If an individual chose to submit an offer in compromise, they may use that as basis to appeal the wage garnishment. This can only be done if the offer in compromise has not yet been processed. The IRS will typically wait before acting on a wage garnishment if there is a pending offer in compromise. The offer in compromise may end up proving that the wage garnishment should never have existed in the first place.
Once the offer in compromise is processed and the taxpayer has an answer, the status of the wage garnishment may or may not change. If the offer in compromise was rejected, then the wage garnishment may stay. If the offer in compromise was approved, however, the individual may not have to deal with the wage garnishment. There are some rare cases, however, where a wage garnishment persists even after an offer in compromise has been approved. Such complex cases require the assistance of a qualified tax attorney.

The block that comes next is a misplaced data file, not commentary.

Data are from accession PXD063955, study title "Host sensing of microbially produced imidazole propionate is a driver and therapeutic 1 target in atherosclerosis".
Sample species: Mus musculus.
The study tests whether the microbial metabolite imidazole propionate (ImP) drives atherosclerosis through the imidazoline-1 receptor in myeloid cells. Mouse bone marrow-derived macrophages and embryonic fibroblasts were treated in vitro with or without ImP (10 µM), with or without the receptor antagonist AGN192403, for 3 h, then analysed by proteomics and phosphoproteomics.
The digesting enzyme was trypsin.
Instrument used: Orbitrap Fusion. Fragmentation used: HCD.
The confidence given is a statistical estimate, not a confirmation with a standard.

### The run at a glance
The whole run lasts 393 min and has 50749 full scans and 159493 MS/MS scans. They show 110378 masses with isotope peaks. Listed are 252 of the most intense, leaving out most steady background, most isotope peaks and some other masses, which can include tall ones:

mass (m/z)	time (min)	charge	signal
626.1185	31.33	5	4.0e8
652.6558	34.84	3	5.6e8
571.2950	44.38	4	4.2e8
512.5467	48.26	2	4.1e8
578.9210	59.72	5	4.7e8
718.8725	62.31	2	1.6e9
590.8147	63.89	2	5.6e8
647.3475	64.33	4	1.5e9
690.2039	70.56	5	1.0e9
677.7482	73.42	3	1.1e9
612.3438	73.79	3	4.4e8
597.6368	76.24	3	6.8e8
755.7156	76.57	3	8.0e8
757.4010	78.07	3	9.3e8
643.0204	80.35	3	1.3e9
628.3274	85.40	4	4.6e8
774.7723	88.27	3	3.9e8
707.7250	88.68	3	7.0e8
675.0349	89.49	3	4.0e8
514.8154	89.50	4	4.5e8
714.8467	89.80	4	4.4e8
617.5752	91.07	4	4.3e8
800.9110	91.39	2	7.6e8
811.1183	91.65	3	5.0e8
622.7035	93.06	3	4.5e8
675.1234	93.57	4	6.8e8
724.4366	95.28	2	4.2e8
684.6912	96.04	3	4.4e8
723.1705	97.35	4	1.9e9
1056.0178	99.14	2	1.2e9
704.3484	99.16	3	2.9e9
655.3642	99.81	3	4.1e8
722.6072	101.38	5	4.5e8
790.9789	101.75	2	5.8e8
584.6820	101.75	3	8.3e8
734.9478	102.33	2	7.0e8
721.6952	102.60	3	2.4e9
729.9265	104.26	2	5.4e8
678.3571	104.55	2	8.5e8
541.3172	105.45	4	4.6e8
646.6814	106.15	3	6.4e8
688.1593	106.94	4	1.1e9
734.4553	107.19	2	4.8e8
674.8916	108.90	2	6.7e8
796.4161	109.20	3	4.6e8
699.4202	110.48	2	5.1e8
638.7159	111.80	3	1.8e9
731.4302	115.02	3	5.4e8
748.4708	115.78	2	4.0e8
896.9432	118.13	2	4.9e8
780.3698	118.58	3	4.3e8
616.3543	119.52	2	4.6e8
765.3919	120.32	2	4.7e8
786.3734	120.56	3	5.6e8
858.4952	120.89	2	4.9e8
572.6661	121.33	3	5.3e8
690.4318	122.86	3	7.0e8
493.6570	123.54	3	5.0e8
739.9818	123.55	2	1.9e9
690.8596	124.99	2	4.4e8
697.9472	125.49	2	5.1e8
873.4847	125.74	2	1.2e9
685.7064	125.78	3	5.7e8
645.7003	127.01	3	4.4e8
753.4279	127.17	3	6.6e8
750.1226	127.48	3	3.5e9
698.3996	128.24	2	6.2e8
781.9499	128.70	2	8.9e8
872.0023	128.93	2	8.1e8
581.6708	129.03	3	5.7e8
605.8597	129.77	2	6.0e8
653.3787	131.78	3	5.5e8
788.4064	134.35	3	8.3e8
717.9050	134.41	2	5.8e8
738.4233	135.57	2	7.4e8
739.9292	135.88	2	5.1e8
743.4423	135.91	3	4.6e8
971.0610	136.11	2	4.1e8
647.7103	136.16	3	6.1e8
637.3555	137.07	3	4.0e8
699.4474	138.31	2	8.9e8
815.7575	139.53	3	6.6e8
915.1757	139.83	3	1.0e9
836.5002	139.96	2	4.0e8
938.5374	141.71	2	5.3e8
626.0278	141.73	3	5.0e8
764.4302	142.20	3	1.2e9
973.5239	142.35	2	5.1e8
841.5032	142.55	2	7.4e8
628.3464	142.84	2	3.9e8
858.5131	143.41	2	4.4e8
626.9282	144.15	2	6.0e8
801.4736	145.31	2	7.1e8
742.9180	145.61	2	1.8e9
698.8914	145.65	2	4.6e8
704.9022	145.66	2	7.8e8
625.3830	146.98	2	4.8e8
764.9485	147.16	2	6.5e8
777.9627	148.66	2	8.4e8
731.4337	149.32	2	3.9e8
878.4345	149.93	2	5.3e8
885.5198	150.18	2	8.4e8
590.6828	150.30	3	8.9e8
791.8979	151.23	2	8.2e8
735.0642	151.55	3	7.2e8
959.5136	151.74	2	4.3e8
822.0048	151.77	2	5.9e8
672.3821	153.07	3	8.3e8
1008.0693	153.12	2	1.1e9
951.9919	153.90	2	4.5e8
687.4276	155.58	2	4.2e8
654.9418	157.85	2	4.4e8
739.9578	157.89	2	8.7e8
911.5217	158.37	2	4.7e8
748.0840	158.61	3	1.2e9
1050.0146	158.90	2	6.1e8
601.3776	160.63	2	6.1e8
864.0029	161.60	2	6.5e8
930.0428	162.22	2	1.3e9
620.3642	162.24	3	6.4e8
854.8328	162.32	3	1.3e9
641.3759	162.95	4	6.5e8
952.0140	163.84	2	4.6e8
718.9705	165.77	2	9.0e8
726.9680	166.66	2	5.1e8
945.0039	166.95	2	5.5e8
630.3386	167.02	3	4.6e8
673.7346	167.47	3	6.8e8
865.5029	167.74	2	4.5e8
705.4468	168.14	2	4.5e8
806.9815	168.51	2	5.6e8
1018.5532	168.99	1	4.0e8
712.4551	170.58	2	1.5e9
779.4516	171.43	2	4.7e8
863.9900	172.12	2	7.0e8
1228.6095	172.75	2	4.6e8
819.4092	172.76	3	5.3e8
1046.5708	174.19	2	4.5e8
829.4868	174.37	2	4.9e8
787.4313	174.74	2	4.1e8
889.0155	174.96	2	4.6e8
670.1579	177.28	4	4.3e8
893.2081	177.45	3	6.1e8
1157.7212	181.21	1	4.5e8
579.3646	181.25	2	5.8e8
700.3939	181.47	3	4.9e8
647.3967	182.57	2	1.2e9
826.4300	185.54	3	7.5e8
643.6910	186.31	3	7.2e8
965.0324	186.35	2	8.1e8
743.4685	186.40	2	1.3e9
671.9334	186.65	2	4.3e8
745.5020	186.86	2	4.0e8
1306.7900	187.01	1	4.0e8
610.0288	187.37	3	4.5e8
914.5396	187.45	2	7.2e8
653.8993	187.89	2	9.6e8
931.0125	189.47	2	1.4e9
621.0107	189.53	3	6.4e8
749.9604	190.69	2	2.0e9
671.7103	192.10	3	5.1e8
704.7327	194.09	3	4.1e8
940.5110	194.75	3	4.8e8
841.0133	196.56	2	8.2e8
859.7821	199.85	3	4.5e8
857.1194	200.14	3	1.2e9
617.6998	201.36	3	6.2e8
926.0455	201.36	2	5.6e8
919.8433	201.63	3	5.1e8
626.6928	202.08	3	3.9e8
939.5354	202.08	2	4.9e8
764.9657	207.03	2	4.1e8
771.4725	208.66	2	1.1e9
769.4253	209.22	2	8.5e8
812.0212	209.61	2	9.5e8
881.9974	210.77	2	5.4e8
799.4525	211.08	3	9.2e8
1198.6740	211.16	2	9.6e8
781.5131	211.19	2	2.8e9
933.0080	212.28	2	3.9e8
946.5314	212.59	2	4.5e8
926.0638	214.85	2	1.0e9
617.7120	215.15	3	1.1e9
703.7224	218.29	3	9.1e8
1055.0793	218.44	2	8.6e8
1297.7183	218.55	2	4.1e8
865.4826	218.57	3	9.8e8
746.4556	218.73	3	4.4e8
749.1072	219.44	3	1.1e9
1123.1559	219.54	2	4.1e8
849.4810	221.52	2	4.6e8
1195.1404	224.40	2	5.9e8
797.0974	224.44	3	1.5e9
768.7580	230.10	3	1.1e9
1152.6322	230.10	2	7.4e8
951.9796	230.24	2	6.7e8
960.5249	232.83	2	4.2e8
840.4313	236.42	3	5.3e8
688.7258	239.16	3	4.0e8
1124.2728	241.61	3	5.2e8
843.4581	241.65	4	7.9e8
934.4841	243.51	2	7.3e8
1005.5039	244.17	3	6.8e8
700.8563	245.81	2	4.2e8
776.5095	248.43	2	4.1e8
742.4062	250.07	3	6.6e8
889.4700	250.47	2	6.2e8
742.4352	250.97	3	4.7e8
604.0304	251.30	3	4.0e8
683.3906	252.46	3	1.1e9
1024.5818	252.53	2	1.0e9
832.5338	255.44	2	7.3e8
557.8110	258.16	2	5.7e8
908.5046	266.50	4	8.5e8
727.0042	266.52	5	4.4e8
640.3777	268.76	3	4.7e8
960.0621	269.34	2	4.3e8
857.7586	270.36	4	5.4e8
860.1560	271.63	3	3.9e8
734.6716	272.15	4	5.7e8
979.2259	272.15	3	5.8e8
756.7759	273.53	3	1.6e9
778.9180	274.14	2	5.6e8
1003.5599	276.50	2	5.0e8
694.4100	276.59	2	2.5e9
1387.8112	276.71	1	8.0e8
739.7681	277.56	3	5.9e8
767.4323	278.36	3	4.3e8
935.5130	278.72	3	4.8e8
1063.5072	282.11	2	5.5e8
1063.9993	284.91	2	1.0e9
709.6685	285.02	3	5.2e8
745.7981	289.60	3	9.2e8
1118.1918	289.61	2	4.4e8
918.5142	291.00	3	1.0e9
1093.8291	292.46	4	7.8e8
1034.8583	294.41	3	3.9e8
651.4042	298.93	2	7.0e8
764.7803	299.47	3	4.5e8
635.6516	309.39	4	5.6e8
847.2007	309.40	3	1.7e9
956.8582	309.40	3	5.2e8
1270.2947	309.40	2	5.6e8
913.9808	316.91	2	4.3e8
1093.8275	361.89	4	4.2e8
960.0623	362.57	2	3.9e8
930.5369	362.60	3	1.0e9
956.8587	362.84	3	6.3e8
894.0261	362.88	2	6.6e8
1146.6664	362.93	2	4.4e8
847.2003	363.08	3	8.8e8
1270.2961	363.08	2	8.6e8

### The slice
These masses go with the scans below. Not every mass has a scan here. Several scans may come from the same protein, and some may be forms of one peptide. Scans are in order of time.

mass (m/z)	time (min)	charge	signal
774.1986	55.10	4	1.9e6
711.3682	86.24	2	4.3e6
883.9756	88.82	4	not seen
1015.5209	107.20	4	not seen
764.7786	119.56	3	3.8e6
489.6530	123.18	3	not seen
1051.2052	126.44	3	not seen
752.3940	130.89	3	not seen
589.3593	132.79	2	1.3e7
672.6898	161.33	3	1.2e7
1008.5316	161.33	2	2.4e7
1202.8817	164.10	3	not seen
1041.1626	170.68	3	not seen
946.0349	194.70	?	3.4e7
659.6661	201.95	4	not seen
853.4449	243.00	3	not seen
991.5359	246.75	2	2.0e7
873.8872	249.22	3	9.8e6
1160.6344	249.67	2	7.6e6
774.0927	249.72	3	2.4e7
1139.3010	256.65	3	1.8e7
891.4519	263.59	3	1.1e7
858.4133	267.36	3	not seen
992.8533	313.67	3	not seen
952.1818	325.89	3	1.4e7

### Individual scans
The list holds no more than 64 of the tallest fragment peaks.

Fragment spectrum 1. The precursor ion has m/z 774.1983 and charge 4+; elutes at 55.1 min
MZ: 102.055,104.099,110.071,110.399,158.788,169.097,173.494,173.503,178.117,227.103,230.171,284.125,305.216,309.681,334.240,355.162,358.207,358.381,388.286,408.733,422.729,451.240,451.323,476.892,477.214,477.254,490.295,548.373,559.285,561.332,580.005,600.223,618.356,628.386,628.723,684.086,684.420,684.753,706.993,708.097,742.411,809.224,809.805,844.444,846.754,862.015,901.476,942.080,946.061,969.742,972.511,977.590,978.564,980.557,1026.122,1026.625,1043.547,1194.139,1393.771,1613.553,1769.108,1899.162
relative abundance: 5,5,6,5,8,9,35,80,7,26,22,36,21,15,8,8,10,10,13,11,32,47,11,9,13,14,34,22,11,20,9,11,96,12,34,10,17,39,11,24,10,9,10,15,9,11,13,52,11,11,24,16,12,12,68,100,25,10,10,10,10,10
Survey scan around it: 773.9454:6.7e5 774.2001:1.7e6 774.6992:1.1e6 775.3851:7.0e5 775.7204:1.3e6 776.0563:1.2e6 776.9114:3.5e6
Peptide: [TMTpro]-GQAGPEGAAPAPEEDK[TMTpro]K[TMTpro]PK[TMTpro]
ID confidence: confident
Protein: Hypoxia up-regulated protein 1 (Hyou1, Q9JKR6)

One more reason to appeal a wage garnishment deals with installment payments. One of the ways to deal with back taxes and prevent a wage garnishment is to go to the IRS and arrange an installment payment. This installment payment allows for an individual to determine how much they pay and when they pay it (within the bounds of the IRS). If an individual has stayed consistent with installment payments, they may have good reason to appeal the wage garnishment.
The IRS is really concerned with whether or not the taxes are being dealt with. Therefore, even though back taxes persist to allow a wage garnishment, the IRS will consider removing it if they can see that the individual is capable of paying on their own. On the other hand, if one has defaulted on their installment payment, then the IRS has every right to demand collection through wage garnishment. However, if the individual has been responsibly paying through installments, the appeal should be approved.